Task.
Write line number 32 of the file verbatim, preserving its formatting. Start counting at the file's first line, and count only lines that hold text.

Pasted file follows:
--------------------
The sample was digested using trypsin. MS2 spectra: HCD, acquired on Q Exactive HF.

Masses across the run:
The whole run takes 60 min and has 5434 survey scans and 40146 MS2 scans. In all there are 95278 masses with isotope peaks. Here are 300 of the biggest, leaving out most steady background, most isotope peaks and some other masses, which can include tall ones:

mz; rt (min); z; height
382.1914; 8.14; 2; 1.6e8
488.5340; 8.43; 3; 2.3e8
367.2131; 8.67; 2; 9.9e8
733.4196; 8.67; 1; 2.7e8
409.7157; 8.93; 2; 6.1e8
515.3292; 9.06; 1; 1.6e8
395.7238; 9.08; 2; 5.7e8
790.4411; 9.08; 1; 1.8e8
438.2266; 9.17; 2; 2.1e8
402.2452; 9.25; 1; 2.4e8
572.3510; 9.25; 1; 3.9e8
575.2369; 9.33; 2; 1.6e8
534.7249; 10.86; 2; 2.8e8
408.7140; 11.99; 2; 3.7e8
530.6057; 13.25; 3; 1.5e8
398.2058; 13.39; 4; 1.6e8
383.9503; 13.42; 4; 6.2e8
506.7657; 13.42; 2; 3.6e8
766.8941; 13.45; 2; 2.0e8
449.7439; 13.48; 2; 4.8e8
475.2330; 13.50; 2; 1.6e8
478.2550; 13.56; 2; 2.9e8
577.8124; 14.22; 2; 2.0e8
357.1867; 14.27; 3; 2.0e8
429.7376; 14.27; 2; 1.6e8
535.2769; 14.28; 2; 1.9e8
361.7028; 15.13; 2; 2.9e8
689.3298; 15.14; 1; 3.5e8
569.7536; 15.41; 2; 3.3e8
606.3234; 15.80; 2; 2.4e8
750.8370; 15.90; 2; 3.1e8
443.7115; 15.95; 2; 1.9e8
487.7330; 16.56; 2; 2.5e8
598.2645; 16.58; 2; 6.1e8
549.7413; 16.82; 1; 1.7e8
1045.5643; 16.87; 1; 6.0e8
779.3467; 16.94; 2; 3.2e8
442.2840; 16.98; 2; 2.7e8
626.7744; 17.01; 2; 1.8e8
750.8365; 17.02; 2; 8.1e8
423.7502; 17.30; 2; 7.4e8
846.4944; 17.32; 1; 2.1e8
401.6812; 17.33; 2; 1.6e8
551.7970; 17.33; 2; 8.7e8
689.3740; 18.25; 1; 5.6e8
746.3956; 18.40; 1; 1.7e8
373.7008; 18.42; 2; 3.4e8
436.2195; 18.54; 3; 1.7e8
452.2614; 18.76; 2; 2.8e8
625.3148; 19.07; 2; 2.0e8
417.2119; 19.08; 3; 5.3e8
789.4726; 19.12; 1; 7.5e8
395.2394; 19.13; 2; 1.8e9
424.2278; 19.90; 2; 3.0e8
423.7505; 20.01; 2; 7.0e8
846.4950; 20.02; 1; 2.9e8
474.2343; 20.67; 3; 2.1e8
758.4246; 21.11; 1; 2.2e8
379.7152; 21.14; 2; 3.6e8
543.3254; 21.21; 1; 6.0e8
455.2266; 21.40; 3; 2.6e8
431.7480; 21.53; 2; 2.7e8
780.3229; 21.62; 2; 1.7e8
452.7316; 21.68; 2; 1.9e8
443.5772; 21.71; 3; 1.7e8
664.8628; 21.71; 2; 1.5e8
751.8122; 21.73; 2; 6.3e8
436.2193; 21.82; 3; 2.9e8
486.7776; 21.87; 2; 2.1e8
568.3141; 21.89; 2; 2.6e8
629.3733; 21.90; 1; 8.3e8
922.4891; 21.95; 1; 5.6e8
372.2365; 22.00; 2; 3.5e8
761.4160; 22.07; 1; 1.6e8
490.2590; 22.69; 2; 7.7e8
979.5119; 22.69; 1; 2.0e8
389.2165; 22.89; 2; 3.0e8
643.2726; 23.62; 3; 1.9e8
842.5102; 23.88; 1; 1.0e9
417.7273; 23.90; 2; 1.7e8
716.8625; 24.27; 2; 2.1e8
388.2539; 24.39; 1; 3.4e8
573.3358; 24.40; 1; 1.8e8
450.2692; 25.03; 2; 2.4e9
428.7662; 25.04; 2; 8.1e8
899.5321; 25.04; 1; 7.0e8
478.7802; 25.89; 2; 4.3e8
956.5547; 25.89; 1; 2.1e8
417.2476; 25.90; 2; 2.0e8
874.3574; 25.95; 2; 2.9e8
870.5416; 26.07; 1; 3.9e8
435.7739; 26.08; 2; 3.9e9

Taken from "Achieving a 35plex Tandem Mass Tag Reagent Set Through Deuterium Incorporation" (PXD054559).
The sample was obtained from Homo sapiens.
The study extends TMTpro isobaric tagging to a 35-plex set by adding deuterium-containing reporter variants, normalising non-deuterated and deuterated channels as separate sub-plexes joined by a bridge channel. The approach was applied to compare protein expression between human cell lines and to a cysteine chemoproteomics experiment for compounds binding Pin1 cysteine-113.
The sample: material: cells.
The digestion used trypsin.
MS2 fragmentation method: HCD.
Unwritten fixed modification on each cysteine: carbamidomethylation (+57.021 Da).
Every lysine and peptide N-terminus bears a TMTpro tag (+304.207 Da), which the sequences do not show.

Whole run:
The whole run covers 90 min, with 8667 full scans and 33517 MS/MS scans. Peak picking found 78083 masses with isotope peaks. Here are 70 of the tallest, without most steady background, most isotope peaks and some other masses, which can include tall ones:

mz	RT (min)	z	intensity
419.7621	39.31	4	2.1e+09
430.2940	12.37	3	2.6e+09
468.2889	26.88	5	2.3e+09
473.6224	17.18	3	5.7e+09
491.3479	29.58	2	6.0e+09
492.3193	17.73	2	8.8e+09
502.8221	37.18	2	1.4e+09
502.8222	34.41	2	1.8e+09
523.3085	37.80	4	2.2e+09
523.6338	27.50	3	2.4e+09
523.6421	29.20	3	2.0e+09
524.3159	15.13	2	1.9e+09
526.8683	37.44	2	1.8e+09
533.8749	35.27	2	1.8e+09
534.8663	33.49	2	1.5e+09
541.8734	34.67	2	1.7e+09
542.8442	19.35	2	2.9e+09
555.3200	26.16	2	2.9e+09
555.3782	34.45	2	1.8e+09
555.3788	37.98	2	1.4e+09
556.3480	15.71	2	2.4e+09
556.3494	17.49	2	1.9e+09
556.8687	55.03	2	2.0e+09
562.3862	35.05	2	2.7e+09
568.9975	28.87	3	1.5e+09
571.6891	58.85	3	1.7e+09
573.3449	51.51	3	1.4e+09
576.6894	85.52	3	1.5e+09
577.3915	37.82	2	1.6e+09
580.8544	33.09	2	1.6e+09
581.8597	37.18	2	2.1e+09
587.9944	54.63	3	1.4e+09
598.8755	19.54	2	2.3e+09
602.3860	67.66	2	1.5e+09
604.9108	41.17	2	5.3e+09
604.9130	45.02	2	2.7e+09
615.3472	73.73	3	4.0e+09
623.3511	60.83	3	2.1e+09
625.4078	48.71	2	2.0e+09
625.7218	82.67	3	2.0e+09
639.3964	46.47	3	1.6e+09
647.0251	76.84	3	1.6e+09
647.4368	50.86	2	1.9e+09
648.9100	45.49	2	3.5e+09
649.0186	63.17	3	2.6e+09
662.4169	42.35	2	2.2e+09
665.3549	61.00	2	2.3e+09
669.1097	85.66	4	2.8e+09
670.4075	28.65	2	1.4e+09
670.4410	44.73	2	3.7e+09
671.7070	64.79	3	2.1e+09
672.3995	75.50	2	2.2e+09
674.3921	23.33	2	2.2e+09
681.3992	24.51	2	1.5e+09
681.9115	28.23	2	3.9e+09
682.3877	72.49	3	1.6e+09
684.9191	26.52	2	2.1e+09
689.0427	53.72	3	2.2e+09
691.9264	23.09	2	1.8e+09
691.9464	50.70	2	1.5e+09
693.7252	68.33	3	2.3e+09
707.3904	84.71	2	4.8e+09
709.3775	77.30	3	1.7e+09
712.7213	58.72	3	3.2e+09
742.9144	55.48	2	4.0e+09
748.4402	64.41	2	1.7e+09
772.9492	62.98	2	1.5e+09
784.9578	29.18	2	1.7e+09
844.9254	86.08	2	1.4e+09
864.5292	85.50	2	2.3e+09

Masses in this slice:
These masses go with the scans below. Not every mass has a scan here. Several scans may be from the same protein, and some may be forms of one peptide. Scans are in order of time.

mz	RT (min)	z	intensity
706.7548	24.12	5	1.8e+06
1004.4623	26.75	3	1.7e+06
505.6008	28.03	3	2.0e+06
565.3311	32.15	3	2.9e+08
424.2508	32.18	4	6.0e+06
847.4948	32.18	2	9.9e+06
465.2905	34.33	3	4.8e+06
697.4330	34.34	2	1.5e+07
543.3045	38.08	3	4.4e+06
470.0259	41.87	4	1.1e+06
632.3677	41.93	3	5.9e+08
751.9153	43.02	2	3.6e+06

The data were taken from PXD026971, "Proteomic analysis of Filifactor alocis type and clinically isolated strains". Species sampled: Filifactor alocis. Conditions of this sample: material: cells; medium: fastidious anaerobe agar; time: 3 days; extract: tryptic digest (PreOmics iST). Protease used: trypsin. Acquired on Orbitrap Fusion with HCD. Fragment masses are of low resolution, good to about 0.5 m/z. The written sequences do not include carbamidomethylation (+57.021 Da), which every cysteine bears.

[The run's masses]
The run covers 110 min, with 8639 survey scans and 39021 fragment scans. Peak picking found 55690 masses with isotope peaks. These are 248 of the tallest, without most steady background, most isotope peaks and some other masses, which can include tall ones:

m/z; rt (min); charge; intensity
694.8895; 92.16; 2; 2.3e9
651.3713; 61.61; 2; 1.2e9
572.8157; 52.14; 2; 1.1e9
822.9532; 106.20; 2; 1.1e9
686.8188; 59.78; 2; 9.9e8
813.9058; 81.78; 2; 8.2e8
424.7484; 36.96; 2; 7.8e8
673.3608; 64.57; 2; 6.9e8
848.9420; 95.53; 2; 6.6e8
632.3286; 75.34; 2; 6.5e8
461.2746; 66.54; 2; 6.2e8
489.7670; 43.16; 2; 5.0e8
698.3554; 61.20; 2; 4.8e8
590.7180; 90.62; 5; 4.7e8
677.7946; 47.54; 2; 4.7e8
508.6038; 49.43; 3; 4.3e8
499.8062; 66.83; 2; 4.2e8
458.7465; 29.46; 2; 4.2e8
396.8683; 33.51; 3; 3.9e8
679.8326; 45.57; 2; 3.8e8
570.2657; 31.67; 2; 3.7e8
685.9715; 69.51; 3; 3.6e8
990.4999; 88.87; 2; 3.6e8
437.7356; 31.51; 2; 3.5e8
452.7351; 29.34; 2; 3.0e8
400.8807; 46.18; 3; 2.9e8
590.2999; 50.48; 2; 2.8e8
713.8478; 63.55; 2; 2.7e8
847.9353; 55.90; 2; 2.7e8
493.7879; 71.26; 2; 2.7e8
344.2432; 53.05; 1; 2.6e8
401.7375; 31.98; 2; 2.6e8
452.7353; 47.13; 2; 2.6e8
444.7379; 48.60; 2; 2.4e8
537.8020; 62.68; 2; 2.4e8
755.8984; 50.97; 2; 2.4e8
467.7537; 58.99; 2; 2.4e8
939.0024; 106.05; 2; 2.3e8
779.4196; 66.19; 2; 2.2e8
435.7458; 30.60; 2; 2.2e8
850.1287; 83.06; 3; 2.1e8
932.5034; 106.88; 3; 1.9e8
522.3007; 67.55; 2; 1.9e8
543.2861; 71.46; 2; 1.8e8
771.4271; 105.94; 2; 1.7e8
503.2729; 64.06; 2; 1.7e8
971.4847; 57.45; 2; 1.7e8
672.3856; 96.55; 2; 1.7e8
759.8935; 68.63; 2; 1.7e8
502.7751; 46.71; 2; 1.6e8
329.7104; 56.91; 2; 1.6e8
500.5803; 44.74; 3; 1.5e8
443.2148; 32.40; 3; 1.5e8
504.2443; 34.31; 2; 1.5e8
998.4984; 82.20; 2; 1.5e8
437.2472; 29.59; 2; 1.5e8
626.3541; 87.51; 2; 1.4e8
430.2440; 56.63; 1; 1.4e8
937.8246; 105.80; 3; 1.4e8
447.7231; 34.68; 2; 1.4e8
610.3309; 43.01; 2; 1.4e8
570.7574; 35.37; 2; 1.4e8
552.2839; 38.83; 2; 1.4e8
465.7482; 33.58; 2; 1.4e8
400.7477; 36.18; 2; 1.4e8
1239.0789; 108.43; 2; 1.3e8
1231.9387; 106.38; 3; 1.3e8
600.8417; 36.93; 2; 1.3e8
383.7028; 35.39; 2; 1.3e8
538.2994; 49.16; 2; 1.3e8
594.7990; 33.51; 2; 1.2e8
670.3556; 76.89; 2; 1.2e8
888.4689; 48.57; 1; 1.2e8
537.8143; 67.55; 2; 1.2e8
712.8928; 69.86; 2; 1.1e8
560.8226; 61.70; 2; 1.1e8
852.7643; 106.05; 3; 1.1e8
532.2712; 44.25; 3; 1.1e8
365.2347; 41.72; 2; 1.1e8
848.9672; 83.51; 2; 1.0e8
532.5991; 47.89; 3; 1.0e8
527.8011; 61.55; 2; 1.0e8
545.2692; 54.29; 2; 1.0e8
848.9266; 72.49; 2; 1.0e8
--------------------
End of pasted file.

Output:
689.3298; 15.14; 1; 3.5e8